Every time we turned on our Roku over the past few days, we were inundated with commercials for Paw Patrol: The Movie. My kids are 5, 9 and 11, and have been into Paw Patrol on and off over the years. It’s not a stalwart in our house, but it is something they will watch and play with if it’s presented to them. Given the chance they will happily get on the case with Chase.
I was ill prepared for the fervor with which their little souls needed, and I mean needed with about sixteen “e”’s, Paw Patrol: The Movie. We are pretty stingy with our subscription services, choosing DisneyPlus over Netflix, Hulu over Amazon Prime. Yet with so many of our usual summer activities closed to us, it took very little persuading to add Paramount Plus to our list, so I’d say the ad campaign is paying off.
The action quickly shifts from Adventure Bay to Adventure City, where the newly elected mayor is a cat person, not a dog person, much to the chagrin of Liberty, a wiener dog who seems to possess all the qualities of our intrepid team. Mayor Humdinger, who only won due to being the only name on the ballot, wants to put the “adventure” back into Adventure city, but with a nefarious chuckle and a team of cats who look oddly like our patrol pups, you know that can’t be a good thing. Liberty quickly puts in a call to the Paw Patrol, and fangirls out when she comes face to face with the team.
By the time the team are off to the city, we have learned that Chase has a past in Adventure City that he is worried about, and my 9 year old is screaming “I just want to cuddle them” over, and over, and over, again.The story line is as saccharin as you would expect and want, there are twists and turns on the way to a satisfactory conclusion. The regular animation style of the show has been left behind in favor of something more sleek, and a movie gives them the chance for some great cameos. Randall Park, Dax Shepard, and Jimmy Kimmell all make an appearance.
The story keeps coming back to the insecurities of one of the team, along with the heart and soul of new dog Liberty. One dog intimidated by the city, the other emboldened by it. One of the nice things about Paw Patrol is that it has always focused on teamwork, and how everyone doesn’t have to be the same. They really work on that theme in this movie, and having the insecurity be located in stalwart Chase is a nice way of showing that everyone has their own fears and insecurities. My kids spent a good chunk of time arguing about whether this movie was about Chase or about the team, with the younger kids seeing it more about Chase, and my eldest son seeing the bigger picture. One of the things I love about my kids, he happily watches Paw Patrol: The Movie in the morning where tonight we will be continuing our way through the MCU with Guardians of the Galaxy 2.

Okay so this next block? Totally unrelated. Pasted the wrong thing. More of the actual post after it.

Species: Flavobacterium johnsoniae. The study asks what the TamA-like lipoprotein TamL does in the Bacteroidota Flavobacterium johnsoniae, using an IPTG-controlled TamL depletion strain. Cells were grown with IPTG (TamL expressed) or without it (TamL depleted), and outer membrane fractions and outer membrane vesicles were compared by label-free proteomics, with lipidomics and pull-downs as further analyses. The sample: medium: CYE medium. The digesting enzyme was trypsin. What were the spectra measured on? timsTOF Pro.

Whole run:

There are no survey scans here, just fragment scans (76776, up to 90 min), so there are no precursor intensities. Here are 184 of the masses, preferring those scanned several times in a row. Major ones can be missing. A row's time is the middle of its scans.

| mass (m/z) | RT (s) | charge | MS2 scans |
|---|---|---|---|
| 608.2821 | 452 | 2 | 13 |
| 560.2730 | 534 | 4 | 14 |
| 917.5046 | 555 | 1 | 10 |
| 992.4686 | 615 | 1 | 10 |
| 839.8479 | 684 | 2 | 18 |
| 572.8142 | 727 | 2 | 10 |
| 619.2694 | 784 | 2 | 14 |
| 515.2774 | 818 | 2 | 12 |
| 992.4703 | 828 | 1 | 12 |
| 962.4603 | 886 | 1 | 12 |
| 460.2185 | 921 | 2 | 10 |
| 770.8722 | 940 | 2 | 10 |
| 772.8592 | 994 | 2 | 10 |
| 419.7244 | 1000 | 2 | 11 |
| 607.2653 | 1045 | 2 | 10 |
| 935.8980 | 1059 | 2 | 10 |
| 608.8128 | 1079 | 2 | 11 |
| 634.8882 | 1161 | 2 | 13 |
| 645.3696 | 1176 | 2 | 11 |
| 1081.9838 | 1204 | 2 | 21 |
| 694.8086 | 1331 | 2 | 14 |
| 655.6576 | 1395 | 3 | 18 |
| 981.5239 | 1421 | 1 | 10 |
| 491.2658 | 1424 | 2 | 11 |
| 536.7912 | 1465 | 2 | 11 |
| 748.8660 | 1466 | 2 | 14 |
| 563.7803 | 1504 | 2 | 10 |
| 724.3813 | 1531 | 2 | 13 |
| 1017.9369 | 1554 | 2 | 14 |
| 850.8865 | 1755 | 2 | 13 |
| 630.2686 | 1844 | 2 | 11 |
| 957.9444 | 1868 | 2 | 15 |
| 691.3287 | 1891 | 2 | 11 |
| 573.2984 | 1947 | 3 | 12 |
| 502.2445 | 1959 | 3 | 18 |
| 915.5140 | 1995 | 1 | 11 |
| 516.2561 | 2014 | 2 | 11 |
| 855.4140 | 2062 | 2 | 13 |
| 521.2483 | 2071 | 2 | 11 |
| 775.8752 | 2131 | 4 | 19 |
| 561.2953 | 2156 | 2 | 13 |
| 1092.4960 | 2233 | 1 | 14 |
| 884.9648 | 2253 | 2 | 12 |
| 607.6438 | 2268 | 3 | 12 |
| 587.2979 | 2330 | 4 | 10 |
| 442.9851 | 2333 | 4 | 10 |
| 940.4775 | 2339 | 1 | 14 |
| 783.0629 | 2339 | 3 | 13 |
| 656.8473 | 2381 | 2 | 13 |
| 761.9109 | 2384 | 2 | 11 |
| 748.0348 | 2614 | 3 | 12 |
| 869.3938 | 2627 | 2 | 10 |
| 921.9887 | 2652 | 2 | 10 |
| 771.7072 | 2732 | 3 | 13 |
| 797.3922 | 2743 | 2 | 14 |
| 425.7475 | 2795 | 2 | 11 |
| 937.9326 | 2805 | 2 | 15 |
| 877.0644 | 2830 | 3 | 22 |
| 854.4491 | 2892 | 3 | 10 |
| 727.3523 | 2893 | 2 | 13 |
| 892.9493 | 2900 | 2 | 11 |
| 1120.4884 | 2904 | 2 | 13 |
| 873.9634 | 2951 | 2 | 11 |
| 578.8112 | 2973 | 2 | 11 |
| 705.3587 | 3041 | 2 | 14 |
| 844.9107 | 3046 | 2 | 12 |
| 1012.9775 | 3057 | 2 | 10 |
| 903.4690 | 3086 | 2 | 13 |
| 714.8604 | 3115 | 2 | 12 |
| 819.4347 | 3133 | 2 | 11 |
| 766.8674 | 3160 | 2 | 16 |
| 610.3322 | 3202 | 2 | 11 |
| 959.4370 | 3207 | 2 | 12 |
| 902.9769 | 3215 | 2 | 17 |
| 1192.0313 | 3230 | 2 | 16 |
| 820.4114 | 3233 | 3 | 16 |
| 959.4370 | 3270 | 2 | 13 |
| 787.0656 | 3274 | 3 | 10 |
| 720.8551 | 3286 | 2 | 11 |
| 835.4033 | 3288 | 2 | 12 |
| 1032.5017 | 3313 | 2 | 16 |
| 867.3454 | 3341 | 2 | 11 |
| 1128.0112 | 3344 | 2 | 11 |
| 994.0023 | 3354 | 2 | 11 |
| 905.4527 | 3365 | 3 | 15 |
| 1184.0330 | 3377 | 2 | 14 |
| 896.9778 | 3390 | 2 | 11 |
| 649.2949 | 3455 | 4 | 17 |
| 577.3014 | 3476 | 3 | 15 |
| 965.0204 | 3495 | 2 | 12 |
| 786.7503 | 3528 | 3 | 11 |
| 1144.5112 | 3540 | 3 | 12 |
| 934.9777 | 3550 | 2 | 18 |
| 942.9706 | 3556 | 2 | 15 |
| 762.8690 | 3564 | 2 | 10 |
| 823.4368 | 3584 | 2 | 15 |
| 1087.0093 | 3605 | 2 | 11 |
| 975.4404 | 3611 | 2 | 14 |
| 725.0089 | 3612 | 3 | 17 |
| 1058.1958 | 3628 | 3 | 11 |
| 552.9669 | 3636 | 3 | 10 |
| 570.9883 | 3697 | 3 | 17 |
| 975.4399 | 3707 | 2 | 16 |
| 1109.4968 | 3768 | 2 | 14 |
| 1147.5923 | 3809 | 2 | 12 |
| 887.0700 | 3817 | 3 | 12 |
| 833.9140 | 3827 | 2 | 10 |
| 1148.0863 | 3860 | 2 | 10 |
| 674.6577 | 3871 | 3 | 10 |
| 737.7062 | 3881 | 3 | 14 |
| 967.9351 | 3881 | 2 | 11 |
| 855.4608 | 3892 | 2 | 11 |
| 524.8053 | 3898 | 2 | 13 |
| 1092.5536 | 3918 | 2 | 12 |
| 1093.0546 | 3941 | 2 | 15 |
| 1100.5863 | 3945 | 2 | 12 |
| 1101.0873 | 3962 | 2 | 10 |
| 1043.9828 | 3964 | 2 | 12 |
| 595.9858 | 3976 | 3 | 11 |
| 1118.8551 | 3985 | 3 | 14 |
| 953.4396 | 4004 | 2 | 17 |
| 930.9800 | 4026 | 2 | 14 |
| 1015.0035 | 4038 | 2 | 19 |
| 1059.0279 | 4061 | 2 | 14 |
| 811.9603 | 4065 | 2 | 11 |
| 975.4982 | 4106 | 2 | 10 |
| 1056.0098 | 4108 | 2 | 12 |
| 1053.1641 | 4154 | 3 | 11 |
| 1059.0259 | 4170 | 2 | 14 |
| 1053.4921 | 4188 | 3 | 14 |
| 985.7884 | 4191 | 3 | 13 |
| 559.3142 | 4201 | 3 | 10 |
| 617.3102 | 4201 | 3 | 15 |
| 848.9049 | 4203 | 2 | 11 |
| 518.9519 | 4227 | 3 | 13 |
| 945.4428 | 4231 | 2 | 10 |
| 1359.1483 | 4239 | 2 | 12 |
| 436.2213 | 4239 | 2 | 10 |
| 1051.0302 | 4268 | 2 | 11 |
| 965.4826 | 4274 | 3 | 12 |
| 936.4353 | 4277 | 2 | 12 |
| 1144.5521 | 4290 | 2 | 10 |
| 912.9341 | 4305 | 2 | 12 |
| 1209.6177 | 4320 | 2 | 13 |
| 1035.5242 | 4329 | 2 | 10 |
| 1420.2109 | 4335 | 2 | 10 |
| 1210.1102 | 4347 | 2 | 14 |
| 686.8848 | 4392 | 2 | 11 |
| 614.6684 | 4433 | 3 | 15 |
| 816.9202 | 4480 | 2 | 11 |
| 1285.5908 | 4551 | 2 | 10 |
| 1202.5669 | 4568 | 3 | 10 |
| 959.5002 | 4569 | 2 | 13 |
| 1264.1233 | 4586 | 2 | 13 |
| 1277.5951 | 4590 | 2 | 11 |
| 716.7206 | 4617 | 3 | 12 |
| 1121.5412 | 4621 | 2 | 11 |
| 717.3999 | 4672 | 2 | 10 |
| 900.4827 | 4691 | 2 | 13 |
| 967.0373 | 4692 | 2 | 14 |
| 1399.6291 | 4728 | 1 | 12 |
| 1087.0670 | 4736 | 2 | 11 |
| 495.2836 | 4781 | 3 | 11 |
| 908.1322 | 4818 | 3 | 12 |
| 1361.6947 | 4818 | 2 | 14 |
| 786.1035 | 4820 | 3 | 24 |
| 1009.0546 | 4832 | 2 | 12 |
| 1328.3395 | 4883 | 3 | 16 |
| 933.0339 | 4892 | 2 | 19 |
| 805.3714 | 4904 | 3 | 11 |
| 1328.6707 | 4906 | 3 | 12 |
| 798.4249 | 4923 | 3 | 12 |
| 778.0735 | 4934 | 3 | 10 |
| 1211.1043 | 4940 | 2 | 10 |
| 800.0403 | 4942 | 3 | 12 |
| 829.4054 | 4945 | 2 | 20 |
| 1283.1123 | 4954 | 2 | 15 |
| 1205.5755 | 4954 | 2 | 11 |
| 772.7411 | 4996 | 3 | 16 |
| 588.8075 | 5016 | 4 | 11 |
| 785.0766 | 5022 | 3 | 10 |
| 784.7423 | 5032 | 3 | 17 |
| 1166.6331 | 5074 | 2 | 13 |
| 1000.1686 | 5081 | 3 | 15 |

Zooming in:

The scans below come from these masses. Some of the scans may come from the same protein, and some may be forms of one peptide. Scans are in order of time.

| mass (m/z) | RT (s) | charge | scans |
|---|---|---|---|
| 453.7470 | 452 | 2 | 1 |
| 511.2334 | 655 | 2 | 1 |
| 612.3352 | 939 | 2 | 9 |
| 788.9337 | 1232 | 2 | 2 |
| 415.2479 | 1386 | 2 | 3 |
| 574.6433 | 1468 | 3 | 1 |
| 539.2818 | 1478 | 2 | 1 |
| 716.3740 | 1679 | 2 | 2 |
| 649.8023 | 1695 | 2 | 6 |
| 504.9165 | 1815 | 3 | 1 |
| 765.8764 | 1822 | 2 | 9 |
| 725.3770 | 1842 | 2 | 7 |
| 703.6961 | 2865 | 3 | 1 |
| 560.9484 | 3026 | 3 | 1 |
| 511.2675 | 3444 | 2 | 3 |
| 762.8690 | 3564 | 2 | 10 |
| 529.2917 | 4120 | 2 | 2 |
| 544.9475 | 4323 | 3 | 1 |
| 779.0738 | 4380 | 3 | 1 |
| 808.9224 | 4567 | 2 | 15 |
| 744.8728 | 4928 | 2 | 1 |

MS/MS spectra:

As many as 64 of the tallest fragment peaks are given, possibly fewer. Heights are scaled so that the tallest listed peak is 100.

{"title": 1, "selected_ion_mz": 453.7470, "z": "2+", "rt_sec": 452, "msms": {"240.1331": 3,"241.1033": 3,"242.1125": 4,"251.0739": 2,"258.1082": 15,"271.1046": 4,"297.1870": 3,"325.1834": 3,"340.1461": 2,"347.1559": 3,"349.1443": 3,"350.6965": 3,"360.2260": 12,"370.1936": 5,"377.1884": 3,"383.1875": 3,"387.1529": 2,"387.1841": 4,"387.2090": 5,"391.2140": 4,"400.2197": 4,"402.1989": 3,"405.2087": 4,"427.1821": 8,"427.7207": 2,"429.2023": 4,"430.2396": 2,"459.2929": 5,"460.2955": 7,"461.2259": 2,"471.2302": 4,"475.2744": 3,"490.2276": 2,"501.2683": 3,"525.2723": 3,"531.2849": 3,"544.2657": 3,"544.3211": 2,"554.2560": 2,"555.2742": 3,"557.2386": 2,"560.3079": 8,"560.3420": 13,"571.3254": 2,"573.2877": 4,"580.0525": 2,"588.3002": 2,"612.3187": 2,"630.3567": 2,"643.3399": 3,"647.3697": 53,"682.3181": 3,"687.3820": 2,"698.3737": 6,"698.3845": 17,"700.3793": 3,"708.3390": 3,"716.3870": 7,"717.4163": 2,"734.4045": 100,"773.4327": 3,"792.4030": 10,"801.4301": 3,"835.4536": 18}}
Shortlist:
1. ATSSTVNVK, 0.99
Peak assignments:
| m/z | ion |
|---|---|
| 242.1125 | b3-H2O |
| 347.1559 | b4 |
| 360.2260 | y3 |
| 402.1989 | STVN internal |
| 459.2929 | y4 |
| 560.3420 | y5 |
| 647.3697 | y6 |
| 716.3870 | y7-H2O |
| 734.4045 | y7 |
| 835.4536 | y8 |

With the way things are going right now, new dog Liberty is just the pup we need for 2021.
I might just be one small pup alone in the big city, but I can still make a difference.
Voiced by Marsai Martin of Blackish she is hands on, where Paw Patrol is all tech. She pounds the pavement for information instead of using a tracker. She has hope, hope that cannot be quenched. She is at home on the streets she lives in, and confident enough to call herself an honorary member of the Paw Patrol, knowing she is worthy of it without needing to wait for anyone else to confirm it. When Ryder finally says the words, and hands over her vehicle, she is just full of pure joy
There are so many moments littered throughout the movie where the writers drop in gags just for the parents, about Instagram, and parenting, about voting. My favorite is a moment very early on when the franchise acknowledges what this is. When the pups see their new city headquarters they ask “But how can we afford this?” to which their team leader, and human, Ryder responds by holding up a Paw Patrol t-shirt; merchandise of course, in Ryder’s words “these sell like hotcakes.” With each pup getting a new vehicle and uniform for the city, you know the line of toys that follow is going to be a hot ticket this year. With so many still stuck inside, and the shutdowns looming again, I have a feeling we are going to be seeing much more of Ryder and his team in our house this year.
Don’t be tempted to dismiss this as just an extended episode of Paw Patrol. This is not just the movie of the show. It is a well written kids movie, with some surprising twists and turns, some great moments of humor, and yes it is based on the Paw Patrol franchise. You can see influences far beyond the traditional Adventure Bay show, it has a great soundtrack, and it’s not something I’m worried about having to watch again and again. And stay for the end credits, they are awesome.